Peter O’Toole, who died yesterday at the age of 81, was not an actor’s actor. He did not gain or lose weight for film roles or contract pneumonia wearing a shabby period overcoat on and off the set. He could not maintain his accent off-screen because he never adopted one on-screen. He did not crave acceptance from his fellows. Nor did he care about critics. He saw himself as a “professional,” a plier of a trade rather than an arbiter of high artistic standards: “I’ll accept anything—a poetry reading, television, cinema, anything that allows me to act.” Acting for him was “my business,” “what I do for a living.”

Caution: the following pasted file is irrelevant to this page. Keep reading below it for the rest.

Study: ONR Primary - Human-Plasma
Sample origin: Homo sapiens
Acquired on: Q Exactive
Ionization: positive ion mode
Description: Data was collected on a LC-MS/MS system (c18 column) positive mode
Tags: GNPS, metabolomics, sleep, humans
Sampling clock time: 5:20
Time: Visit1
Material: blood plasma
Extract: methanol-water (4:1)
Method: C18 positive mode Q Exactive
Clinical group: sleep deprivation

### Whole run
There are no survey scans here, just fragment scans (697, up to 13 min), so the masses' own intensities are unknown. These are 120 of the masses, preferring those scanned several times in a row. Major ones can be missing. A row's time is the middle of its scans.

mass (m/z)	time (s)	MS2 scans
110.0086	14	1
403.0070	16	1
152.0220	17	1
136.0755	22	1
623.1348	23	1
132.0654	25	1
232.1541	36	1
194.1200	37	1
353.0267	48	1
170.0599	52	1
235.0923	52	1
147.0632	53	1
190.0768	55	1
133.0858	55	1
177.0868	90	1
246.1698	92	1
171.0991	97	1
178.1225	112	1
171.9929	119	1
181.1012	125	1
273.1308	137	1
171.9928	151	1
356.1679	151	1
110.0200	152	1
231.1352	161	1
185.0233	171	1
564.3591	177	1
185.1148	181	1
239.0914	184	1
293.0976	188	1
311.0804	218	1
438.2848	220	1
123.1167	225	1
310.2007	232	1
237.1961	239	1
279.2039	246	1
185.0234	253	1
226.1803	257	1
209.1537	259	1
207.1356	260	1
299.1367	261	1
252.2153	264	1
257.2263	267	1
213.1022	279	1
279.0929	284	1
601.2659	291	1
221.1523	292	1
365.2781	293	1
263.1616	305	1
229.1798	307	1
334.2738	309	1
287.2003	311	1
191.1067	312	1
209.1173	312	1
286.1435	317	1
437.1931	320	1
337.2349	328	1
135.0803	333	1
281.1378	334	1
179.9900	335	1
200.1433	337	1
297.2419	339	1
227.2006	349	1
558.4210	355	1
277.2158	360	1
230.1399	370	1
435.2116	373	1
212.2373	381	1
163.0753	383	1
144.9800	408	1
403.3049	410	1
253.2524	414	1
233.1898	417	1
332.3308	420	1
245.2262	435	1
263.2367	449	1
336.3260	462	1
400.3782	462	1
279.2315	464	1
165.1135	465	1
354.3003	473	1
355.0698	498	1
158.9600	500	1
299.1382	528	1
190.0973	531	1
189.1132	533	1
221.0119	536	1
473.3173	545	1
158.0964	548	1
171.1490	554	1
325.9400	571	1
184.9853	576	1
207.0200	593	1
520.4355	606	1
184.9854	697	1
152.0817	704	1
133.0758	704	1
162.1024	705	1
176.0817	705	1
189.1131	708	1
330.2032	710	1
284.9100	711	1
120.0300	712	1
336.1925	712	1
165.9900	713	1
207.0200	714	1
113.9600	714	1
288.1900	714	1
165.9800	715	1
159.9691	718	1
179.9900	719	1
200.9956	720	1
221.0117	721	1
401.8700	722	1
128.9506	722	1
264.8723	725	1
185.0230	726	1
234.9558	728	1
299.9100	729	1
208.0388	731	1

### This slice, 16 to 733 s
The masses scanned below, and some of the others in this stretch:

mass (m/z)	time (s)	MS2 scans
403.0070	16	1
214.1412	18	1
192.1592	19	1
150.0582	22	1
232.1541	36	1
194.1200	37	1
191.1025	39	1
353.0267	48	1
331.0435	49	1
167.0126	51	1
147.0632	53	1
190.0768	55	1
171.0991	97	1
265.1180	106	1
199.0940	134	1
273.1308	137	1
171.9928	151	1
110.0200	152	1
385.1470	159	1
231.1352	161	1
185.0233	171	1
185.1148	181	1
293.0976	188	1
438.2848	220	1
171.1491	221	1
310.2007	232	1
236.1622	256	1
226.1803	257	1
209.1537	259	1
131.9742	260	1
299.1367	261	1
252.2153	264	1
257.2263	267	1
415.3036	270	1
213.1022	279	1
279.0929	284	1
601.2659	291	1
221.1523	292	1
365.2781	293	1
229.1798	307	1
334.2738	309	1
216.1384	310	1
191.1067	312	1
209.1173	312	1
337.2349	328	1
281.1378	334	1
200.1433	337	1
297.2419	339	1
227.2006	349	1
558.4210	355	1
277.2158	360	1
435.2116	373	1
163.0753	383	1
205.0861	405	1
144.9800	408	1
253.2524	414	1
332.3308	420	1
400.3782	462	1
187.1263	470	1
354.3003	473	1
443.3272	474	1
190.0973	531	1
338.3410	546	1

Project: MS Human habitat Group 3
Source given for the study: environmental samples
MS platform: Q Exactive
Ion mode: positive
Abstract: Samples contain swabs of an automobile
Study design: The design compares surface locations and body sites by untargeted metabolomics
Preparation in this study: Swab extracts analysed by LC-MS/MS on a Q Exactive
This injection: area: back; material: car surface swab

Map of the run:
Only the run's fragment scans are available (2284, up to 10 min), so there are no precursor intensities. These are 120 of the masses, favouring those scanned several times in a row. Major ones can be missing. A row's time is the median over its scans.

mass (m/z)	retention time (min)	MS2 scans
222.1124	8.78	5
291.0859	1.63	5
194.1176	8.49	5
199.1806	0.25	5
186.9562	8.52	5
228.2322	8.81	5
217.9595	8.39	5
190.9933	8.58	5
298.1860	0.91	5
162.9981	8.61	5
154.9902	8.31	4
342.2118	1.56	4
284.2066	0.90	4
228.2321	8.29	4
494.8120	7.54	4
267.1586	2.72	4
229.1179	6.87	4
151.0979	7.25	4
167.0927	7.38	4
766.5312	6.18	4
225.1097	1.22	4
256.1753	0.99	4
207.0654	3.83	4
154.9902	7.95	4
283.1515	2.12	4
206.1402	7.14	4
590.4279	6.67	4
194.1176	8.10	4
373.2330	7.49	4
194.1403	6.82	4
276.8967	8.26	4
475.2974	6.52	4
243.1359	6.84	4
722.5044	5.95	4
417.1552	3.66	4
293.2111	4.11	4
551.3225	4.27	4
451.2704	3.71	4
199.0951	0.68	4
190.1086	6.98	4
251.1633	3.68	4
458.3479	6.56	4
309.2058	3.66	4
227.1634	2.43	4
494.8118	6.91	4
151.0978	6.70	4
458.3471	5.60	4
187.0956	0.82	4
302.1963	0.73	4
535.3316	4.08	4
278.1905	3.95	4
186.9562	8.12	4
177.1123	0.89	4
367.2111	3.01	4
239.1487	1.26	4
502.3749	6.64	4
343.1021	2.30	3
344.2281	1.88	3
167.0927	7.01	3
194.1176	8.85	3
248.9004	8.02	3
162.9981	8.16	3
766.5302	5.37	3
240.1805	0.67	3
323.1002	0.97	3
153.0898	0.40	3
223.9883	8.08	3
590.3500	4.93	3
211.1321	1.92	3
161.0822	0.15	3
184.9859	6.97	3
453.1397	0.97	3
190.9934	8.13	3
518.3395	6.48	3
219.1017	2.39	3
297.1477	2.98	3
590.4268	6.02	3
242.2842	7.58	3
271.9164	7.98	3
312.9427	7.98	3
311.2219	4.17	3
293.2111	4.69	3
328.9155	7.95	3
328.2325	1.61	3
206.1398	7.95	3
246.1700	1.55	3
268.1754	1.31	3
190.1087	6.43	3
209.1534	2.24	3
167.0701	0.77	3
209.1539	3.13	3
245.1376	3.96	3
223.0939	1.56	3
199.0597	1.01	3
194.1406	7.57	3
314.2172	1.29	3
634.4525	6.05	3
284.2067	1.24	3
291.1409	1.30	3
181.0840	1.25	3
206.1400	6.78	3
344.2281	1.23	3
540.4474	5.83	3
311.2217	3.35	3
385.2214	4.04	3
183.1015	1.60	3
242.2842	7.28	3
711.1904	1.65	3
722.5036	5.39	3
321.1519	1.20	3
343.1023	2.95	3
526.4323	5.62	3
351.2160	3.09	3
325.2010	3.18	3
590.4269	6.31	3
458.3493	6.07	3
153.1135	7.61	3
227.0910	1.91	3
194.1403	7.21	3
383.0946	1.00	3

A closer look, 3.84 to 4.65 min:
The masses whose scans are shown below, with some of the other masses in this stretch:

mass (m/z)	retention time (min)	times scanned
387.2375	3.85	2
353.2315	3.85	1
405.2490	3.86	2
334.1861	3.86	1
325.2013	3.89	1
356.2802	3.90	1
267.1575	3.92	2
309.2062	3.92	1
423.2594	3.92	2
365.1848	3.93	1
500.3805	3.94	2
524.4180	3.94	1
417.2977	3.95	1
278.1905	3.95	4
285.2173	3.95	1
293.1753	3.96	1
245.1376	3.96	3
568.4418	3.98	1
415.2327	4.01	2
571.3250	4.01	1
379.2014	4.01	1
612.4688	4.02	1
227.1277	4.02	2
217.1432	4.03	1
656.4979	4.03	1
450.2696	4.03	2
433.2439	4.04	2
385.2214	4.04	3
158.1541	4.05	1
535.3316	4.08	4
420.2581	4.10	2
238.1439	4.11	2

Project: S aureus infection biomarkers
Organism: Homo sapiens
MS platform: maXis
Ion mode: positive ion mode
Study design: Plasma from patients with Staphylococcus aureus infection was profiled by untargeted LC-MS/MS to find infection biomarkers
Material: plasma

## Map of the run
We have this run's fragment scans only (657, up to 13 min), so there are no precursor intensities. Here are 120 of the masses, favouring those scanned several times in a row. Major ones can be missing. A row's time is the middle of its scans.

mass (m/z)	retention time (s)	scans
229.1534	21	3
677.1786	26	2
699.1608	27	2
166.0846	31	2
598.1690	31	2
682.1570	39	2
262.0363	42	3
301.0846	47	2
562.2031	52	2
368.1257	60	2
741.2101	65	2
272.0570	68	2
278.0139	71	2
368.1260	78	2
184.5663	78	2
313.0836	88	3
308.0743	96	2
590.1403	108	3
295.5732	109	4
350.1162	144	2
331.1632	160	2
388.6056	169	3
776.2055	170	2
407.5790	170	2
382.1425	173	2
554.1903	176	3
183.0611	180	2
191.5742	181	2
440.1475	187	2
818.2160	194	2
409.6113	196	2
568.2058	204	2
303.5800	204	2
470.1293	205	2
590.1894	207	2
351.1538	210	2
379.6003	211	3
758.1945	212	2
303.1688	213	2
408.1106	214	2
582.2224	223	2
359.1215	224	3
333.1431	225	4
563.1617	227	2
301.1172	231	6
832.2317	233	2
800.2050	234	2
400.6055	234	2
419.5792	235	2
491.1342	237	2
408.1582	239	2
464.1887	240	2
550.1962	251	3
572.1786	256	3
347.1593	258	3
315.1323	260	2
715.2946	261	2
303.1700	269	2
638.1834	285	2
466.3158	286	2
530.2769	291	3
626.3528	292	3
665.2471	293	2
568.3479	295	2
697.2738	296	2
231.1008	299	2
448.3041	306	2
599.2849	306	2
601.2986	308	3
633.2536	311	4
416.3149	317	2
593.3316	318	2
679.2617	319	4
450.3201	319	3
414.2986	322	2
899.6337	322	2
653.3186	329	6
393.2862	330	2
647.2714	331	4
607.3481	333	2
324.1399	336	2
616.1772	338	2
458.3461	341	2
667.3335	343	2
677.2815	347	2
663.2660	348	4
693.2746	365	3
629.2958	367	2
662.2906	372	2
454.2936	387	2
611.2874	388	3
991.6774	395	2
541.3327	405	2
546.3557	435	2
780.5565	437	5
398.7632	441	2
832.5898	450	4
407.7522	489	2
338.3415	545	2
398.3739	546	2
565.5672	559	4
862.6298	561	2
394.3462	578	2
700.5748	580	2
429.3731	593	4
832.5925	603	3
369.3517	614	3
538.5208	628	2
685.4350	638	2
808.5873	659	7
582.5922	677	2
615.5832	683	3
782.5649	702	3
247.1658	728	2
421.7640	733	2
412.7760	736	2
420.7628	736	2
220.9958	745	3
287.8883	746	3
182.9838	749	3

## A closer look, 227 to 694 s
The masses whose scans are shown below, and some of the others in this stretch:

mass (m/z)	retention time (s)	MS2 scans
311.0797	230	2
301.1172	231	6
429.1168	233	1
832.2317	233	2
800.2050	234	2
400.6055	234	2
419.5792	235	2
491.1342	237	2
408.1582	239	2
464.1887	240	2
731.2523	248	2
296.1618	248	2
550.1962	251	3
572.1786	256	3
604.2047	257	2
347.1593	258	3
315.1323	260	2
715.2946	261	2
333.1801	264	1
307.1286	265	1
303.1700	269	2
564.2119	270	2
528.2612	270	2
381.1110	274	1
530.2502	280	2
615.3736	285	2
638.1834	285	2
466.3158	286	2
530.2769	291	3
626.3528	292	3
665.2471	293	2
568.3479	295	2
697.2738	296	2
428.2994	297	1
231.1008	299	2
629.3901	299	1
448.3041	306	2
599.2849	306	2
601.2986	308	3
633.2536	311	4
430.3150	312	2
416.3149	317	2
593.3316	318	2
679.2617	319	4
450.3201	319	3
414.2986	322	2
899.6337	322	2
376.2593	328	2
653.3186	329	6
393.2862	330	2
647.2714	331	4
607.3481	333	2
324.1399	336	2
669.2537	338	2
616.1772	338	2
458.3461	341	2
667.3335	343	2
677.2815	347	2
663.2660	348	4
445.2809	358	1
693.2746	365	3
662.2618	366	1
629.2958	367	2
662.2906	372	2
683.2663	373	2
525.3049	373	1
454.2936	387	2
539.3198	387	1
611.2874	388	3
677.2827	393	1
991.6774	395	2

Like his fellow lapsed Catholic Anthony Burgess, who alternated verse novels and Malay translations of Sophocles with scripts for failed musicals and straight-to-television biblical epics, O’Toole was totally unscrupulous about doing rubbish. Only two years after his triumph as Henry II in Beckett he played all three of the angels who visit Abraham after his circumcision in John Huston’s Italian-financed shlockfest The Bible: In the Beginning. In the 1980s he lurched from Man and Superman to Supergirl, in which he played Zaltar, an alien whose loss of the mystical Omegahedron gets the plot rolling. He would take any part: monarch or merchant seaman, incestuous aristocrat or virtuous soldier, megalomaniacal film director or undercover CIA man, friendless castaway or decadent Roman emperor.